About MPFI

The Max Planck Florida Institute for Neuroscience (Jupiter, Florida, USA) specializes in the development and application of novel technologies for probing the structure, function, and development of neural circuits. It is the first research institute of the Max Planck Society in the United States.

Jennifer Gutierrez | EurekAlert!

More articles from Life Sciences:

nachricht One step closer to reality
20.04.2018 | Max-Planck-Institut für Entwicklungsbiologie

nachricht The dark side of cichlid fish: from cannibal to caregiver
20.04.2018 | Veterinärmedizinische Universität Wien

All articles from Life Sciences >>>

The most recent press releases about innovation >>>

Die letzten 5 Focus-News des innovations-reports im Überblick:

Im Focus: Spider silk key to new bone-fixing composite

University of Connecticut researchers have created a biodegradable composite made of silk fibers that can be used to repair broken load-bearing bones without the complications sometimes presented by other materials.

Repairing major load-bearing bones such as those in the leg can be a long and uncomfortable process.

Im Focus: Writing and deleting magnets with lasers

Study published in the journal ACS Applied Materials & Interfaces is the outcome of an international effort that included teams from Dresden and Berlin in Germany, and the US.

Scientists at the Helmholtz-Zentrum Dresden-Rossendorf (HZDR) together with colleagues from the Helmholtz-Zentrum Berlin (HZB) and the University of Virginia...

Im Focus: Gamma-ray flashes from plasma filaments

Novel highly efficient and brilliant gamma-ray source: Based on model calculations, physicists of the Max PIanck Institute for Nuclear Physics in Heidelberg propose a novel method for an efficient high-brilliance gamma-ray source. A giant collimated gamma-ray pulse is generated from the interaction of a dense ultra-relativistic electron beam with a thin solid conductor. Energetic gamma-rays are copiously produced as the electron beam splits into filaments while propagating across the conductor. The resulting gamma-ray energy and flux enable novel experiments in nuclear and fundamental physics.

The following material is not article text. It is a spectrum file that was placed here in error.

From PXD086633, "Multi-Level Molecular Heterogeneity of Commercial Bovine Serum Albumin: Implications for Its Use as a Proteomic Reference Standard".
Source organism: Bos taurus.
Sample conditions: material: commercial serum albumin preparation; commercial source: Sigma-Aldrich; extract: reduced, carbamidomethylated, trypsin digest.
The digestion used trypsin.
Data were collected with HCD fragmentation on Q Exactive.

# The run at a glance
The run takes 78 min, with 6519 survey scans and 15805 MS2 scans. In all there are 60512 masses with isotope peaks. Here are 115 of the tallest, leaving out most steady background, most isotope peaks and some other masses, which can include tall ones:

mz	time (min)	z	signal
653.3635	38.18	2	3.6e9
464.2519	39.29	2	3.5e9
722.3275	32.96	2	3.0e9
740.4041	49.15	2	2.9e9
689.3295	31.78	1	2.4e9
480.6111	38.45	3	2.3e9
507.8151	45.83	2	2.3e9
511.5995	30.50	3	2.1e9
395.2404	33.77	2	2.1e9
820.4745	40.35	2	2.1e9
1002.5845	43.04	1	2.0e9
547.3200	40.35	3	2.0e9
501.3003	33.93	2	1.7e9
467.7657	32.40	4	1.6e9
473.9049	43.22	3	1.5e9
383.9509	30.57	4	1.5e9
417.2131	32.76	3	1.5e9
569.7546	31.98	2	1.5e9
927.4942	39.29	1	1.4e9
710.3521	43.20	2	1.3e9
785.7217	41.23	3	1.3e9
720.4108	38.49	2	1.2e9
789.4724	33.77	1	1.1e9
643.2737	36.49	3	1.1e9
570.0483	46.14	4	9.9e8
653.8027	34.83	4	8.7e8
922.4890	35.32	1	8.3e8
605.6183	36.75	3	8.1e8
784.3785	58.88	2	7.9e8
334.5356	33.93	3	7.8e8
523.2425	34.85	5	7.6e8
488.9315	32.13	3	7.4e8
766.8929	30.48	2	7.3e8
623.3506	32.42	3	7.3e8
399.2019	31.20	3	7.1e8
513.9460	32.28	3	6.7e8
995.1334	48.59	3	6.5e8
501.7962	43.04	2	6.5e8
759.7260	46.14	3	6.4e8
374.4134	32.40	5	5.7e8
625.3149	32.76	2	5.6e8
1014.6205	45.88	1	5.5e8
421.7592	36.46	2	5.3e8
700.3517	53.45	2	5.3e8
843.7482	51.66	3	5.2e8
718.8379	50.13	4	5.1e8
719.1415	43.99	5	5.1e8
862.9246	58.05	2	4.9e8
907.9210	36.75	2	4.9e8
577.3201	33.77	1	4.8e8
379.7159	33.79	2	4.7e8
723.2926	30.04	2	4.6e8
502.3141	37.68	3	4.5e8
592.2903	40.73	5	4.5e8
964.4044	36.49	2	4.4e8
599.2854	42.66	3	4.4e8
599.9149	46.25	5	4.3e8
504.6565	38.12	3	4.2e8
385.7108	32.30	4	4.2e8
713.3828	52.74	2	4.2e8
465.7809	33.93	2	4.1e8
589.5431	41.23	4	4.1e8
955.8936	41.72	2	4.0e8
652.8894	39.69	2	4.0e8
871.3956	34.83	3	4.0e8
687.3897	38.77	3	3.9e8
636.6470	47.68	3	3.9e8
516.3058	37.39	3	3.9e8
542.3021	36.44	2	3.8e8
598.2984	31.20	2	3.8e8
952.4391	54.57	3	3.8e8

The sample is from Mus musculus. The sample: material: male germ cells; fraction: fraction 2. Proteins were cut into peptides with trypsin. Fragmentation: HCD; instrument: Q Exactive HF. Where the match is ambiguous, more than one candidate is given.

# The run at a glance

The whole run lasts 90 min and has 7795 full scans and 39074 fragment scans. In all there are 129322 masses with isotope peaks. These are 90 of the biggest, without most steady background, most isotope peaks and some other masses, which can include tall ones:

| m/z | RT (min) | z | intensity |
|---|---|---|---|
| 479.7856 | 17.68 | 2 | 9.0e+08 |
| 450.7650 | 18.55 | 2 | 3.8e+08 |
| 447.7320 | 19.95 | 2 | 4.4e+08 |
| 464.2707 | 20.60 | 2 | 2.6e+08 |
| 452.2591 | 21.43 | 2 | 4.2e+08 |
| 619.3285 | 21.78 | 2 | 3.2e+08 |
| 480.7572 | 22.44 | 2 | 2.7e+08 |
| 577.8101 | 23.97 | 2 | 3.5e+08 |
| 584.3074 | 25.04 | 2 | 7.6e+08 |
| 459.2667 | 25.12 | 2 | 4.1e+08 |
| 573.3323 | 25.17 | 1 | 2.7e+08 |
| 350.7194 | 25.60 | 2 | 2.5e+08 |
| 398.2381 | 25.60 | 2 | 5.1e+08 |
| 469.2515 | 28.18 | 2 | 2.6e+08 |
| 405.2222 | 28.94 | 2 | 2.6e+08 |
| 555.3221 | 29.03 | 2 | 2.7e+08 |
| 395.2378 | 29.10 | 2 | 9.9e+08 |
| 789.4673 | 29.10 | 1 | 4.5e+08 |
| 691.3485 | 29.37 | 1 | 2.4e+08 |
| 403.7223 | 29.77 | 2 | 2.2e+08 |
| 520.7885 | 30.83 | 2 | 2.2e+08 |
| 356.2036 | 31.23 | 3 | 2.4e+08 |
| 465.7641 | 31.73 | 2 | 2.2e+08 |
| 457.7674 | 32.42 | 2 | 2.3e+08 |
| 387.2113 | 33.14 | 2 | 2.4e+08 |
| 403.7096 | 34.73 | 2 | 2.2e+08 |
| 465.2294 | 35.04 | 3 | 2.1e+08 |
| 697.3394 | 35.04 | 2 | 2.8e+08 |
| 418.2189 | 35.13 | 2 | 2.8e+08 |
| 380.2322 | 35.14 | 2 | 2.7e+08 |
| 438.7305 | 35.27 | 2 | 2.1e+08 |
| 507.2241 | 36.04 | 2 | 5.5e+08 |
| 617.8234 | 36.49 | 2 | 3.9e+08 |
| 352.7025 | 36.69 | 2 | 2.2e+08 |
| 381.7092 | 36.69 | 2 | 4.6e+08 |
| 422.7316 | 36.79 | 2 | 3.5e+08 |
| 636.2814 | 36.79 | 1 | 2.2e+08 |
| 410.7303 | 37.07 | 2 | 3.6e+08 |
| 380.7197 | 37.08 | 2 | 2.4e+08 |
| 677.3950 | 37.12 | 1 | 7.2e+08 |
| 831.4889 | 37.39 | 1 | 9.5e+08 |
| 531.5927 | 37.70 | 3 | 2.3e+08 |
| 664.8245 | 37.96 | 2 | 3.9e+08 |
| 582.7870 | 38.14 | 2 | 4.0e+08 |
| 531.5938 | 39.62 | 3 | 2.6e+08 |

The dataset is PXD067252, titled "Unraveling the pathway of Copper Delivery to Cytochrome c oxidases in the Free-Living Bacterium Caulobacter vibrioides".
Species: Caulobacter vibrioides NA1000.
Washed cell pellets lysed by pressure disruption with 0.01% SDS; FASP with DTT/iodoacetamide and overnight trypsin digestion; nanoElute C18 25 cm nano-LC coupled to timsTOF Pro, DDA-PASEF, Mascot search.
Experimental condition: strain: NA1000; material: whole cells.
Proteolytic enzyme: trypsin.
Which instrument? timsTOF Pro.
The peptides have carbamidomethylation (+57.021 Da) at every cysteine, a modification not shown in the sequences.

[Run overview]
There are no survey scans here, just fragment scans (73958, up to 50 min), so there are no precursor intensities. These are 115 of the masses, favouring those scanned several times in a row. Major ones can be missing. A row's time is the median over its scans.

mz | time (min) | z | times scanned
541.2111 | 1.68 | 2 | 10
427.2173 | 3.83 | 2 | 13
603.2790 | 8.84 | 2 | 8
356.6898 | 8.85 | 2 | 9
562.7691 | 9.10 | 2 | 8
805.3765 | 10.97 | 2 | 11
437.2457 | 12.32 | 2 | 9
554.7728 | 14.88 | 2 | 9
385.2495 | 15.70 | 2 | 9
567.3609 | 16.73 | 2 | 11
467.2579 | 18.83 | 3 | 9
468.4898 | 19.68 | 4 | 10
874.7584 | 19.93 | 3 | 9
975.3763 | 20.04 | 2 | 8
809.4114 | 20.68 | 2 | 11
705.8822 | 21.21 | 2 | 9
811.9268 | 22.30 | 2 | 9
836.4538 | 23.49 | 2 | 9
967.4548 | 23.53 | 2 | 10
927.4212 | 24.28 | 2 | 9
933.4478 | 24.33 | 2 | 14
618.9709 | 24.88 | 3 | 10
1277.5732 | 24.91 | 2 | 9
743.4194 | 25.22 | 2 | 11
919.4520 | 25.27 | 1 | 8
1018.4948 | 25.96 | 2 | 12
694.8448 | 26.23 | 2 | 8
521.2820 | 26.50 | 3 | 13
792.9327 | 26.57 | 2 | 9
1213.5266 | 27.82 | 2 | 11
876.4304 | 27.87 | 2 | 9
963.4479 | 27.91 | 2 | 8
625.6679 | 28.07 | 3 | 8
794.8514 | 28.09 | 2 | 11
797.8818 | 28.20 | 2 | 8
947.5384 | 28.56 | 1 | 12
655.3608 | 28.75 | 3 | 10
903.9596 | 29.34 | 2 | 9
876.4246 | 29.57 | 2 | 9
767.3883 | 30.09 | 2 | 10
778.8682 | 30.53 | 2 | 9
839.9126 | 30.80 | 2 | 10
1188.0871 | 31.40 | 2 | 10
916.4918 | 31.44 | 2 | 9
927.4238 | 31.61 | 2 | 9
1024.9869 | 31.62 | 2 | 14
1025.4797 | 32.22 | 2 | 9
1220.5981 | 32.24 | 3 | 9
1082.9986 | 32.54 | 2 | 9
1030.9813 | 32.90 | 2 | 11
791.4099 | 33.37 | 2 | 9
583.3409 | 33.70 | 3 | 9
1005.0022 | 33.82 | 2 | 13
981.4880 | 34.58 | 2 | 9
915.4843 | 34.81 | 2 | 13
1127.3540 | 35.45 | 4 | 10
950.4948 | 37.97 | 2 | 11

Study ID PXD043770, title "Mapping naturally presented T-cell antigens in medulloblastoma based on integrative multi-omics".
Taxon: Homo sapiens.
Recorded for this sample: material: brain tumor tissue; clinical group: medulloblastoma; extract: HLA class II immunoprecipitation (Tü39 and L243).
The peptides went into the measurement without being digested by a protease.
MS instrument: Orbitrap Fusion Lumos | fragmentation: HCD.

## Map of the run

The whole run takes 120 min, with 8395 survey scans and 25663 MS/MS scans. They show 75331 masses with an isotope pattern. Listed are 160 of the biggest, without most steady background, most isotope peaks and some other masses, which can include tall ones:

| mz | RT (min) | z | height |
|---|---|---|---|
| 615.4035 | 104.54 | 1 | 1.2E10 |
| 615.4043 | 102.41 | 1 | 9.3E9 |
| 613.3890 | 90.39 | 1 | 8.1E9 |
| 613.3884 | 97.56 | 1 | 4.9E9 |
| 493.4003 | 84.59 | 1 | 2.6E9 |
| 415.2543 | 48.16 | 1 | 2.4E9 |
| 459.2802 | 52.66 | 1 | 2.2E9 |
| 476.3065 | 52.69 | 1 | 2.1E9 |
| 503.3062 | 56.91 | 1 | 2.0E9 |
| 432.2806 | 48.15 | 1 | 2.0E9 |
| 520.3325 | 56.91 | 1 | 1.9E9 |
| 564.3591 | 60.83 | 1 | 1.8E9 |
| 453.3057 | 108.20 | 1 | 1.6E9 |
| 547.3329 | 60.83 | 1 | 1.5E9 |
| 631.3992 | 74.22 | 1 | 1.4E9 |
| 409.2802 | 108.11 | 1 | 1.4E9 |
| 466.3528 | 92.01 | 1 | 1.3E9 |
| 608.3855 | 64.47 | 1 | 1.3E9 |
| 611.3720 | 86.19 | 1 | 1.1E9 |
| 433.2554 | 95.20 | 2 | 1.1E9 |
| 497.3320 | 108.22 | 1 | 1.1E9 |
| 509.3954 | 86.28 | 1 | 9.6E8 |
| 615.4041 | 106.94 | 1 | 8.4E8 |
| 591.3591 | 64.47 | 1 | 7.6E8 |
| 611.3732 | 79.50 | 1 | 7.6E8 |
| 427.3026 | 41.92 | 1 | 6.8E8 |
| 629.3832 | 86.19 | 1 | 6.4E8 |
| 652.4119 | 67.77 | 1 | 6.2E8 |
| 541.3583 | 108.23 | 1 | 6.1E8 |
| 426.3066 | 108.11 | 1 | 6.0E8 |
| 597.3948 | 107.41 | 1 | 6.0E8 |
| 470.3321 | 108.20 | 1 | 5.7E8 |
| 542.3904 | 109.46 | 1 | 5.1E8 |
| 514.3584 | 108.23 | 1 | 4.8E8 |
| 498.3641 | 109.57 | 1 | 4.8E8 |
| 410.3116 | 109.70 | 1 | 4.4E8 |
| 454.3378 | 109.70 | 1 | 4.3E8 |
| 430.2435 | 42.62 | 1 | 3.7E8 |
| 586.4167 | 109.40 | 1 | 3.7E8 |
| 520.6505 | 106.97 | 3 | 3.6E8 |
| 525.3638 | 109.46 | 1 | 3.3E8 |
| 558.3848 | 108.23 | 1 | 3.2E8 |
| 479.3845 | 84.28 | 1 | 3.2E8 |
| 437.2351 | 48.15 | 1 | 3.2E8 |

The typical wavelength of light interacting with an object of the microcosm scales with the size of this object. For atoms, this ranges from visible light to...

Im Focus: Basel researchers succeed in cultivating cartilage from stem cells

Stable joint cartilage can be produced from adult stem cells originating from bone marrow. This is made possible by inducing specific molecular processes occurring during embryonic cartilage formation, as researchers from the University and University Hospital of Basel report in the scientific journal PNAS.

Certain mesenchymal stem/stromal cells from the bone marrow of adults are considered extremely promising for skeletal tissue regeneration. These adult stem...

Im Focus: Like a wedge in a hinge

Researchers lay groundwork to tailor drugs for new targets in cancer therapy

In the fight against cancer, scientists are developing new drugs to hit tumor cells at so far unused weak points. Such a “sore spot” is the protein complex...

All Focus news of the innovation-report >>>

Anzeige

Anzeige

VideoLinks
Industry & Economy
Event News

Invitation to the upcoming "Current Topics in Bioinformatics: Big Data in Genomics and Medicine"

13.04.2018 | Event News

Unique scope of UV LED technologies and applications presented in Berlin: ICULTA-2018

12.04.2018 | Event News

IWOLIA: A conference bringing together German Industrie 4.0 and French Industrie du Futur

09.04.2018 | Event News

 
Latest News

Magnetic nano-imaging on a table top

20.04.2018 | Physics and Astronomy

Start of work for the world's largest electric truck

20.04.2018 | Interdisciplinary Research

Atoms may hum a tune from grand cosmic symphony

20.04.2018 | Physics and Astronomy

VideoLinks
Science & Research
Overview of more VideoLinks >>>